Saturday, September 15, 2012

Best Healthcare In The World, or Just The Most Expensive?

Hubby is improving in leaps and bounds, however, the bills for his care have started rolling in. This week we've had to throw ourselves on the mercy of our hospital administrators and seek relief from some of the bill. We haven't received all of the bills yet and given the amount we do know we owe, the total will run somewhere in the $35,000 range. For those readers who are thinking we should have been paying for health insurance,  our income has dropped so significantly in the past 3 years that we are only $1700 a year over the amount that would have qualified us for full payment of our bill through the charity established by the hospital.

On Tuesday we submitted the paperwork which is based on Hub's projected income and my current income, which is some $200 a month less than it was in June. The county agencies haven't been taking new cases so there has been nothing to replace cases I lost to nursing homes. Once the paperwork has been submitted, our income can't change until after the determination on the amount they're willing to forgive. It's usually half, and then they set up monthly payments. Of course, the way our luck has been going, on Friday I finally got offered new cases and I can't take them. The number of hours offered aren't enough to make much difference in the determination, however, they'd be enough to stop the process so we would have to resubmit the application. I'm not going to say I make this much, increase my income and not report it.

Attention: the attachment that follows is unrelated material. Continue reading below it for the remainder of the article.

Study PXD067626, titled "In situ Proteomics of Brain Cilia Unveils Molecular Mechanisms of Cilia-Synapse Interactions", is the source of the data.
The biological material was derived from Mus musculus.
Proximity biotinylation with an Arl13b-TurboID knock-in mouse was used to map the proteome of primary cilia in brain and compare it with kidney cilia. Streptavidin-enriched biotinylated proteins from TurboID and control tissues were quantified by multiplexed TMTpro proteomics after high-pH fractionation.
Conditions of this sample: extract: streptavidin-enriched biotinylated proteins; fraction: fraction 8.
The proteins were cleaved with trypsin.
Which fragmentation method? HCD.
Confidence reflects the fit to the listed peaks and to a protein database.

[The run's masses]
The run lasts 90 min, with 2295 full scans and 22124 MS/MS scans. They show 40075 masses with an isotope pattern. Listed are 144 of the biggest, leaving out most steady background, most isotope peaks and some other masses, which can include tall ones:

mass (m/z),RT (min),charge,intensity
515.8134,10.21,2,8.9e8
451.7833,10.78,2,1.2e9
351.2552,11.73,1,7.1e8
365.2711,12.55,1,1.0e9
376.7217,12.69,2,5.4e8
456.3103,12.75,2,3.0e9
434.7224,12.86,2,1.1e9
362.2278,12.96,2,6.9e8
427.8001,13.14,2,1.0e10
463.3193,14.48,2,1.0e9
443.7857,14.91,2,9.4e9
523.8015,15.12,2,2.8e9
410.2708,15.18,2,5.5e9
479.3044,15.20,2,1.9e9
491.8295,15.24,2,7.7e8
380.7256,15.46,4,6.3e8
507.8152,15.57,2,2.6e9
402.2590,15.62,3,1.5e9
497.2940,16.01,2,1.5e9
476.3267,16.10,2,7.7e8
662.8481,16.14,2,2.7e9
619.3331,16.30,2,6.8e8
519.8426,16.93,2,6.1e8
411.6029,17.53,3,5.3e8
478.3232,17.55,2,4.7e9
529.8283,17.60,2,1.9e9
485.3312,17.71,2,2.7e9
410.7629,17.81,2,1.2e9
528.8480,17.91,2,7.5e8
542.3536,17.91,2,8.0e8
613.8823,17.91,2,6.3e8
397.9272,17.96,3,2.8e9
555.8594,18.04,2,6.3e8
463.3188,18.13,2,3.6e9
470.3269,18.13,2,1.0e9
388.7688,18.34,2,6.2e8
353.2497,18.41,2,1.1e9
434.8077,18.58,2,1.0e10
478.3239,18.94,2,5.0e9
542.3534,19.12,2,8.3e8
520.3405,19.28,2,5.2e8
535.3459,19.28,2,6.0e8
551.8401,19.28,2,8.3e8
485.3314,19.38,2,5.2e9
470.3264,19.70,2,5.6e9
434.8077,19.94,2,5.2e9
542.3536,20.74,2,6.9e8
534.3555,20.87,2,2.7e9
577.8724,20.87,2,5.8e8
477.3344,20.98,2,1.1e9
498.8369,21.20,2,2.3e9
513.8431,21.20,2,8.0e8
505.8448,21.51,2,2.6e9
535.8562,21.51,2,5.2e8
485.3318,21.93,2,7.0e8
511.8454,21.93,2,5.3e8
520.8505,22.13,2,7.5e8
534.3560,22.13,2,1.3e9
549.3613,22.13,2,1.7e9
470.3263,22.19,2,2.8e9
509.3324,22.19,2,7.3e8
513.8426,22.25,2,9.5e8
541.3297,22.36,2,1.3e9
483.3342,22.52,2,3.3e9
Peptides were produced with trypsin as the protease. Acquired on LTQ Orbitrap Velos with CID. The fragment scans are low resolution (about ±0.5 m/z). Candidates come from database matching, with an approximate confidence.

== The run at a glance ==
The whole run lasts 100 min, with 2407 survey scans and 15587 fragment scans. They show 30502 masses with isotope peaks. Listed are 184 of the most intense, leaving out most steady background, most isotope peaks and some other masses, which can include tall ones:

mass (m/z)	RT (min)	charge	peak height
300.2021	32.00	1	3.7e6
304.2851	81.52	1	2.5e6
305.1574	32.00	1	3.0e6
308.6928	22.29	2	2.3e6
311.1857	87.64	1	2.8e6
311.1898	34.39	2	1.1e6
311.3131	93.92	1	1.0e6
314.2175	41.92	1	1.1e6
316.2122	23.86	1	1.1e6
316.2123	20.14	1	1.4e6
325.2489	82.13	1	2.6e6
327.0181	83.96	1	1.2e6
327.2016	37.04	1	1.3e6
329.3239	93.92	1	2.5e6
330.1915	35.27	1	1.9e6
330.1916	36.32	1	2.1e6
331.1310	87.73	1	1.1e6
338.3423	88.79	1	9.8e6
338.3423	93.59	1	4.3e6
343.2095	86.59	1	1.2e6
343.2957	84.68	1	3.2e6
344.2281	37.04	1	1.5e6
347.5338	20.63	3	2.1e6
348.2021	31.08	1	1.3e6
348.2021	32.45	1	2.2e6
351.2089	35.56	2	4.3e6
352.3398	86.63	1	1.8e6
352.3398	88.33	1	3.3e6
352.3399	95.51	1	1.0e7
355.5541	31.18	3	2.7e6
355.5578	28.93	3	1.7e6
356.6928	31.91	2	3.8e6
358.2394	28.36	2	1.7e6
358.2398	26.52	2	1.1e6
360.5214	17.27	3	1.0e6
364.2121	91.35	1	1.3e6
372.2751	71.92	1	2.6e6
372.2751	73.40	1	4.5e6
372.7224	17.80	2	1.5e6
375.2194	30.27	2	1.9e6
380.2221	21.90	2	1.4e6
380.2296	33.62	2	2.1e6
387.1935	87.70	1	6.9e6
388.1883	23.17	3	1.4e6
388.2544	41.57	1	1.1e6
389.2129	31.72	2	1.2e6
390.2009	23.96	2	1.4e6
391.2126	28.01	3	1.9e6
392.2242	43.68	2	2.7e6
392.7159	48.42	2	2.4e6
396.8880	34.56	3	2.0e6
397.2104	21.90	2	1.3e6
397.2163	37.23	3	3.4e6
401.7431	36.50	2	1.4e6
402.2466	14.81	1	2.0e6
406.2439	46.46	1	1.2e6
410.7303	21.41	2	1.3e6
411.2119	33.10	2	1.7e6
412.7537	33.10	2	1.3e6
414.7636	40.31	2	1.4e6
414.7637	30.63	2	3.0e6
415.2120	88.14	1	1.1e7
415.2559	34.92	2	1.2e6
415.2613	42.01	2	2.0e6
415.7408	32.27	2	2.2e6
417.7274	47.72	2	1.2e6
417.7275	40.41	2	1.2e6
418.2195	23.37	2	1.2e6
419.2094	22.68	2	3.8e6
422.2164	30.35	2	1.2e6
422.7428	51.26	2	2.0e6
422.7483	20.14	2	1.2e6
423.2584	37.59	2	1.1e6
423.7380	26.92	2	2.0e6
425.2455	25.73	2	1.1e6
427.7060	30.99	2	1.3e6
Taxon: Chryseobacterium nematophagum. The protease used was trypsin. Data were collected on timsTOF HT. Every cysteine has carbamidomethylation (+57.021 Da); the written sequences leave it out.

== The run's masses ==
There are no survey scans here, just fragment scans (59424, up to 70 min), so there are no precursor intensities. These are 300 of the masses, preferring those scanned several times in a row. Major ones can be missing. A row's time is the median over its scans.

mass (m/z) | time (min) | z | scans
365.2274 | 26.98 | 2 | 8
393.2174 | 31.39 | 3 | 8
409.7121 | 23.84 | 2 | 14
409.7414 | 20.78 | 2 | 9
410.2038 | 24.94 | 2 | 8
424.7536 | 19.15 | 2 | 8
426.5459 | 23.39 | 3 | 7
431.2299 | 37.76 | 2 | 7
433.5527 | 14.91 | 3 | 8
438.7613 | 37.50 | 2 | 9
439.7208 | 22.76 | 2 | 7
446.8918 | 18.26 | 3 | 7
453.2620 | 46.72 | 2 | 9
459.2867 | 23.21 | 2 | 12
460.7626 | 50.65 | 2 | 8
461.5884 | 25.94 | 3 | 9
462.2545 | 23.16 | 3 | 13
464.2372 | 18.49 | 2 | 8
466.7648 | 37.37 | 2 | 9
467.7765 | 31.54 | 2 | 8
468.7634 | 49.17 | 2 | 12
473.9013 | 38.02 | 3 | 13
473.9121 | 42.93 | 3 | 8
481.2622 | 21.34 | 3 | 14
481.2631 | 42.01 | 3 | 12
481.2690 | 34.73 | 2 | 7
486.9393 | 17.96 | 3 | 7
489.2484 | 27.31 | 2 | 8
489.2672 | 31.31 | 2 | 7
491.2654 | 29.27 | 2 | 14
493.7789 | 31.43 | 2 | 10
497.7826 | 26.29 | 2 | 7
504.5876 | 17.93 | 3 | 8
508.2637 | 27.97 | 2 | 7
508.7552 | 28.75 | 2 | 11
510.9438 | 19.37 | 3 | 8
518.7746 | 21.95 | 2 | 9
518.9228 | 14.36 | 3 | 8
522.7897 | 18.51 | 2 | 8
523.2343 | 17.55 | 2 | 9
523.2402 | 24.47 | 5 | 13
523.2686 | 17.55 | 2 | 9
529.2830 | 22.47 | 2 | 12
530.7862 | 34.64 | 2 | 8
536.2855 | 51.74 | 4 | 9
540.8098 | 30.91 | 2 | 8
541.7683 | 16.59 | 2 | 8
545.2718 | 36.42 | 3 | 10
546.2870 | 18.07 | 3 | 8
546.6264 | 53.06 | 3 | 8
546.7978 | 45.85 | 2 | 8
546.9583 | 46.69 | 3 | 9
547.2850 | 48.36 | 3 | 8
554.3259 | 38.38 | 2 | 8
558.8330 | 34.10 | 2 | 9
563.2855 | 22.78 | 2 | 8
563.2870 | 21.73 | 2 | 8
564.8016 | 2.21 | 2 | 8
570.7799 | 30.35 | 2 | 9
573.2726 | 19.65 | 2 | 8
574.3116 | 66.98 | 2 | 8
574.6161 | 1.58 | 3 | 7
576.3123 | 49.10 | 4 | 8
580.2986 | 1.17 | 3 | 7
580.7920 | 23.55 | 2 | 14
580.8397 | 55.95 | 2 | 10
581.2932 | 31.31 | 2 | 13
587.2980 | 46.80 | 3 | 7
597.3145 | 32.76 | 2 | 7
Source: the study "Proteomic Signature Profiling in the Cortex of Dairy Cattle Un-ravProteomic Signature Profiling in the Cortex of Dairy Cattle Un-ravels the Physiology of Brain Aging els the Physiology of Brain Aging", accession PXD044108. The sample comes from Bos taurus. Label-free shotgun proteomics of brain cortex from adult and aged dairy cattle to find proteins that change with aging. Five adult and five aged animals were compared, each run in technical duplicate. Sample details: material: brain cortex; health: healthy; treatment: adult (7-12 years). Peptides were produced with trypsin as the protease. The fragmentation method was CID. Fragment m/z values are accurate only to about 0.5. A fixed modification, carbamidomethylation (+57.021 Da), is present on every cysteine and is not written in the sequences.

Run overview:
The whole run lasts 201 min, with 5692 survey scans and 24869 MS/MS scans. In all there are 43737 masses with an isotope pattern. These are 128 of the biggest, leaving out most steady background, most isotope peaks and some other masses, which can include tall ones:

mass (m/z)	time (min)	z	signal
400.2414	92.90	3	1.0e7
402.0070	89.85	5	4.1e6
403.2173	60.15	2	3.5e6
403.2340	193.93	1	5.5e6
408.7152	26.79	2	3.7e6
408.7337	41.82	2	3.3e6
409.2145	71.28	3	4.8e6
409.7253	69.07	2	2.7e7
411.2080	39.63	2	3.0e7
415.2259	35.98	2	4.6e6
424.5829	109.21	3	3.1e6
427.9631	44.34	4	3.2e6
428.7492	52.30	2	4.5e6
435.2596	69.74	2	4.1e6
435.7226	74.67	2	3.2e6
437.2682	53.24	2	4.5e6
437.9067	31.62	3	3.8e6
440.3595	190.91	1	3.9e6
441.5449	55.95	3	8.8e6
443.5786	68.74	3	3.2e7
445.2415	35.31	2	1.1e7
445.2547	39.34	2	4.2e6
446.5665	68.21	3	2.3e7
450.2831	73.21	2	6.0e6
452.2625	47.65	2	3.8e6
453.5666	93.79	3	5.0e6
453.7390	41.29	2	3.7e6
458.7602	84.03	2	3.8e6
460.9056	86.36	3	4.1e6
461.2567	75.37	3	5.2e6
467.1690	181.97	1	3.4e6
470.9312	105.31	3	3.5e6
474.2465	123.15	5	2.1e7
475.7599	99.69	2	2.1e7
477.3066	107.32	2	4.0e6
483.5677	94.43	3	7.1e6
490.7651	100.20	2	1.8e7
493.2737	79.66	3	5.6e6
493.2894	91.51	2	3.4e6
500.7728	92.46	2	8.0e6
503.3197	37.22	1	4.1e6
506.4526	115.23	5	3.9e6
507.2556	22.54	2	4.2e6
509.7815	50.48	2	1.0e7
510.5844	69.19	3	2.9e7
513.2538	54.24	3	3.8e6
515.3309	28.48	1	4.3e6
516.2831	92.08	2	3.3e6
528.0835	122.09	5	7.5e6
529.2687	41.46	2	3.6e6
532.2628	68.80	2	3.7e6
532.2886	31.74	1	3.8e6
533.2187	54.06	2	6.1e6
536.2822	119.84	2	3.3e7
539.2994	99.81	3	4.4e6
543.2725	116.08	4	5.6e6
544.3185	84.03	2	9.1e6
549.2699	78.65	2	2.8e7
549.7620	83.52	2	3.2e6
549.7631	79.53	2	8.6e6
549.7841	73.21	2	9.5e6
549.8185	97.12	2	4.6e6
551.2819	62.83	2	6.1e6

I'm also not going to obsess over what we owe. There are people out there in worse shape than we are. Even people with insurance are on the verge of bankruptcy due to their medical bills.

I was talking to my brother-in-law yesterday. His wife had fallen, shattered her shoulder and needed to have it replaced. The mechanical shoulder parts alone cost $16,000. The surgeon's bill was another $16,000. Assorted other charges, hospital, rehab, etc. came to $53,000+. Total of her bill was over $85,000. They have great insurance which costs them a pretty penny monthly so most of the bill, minus co-pays and deductables got paid.

While they may be in decent shape with their medical bills, there are people out there experiencing the same problems without their great insurance. Even Medicare doesn't pay what people think it pays. Which Hubby will have in 8 more months. I think the "if it weren't for bad luck we'd have no luck at all" idea applies here.

Hubby's stay was at an award winning hospital here in Central NY. They've made significant changes since both my parents acquired MRSA back in the 2005-2006 care years. However, I still saw mistakes which could have had the potential to interfere with the recovery of my husband.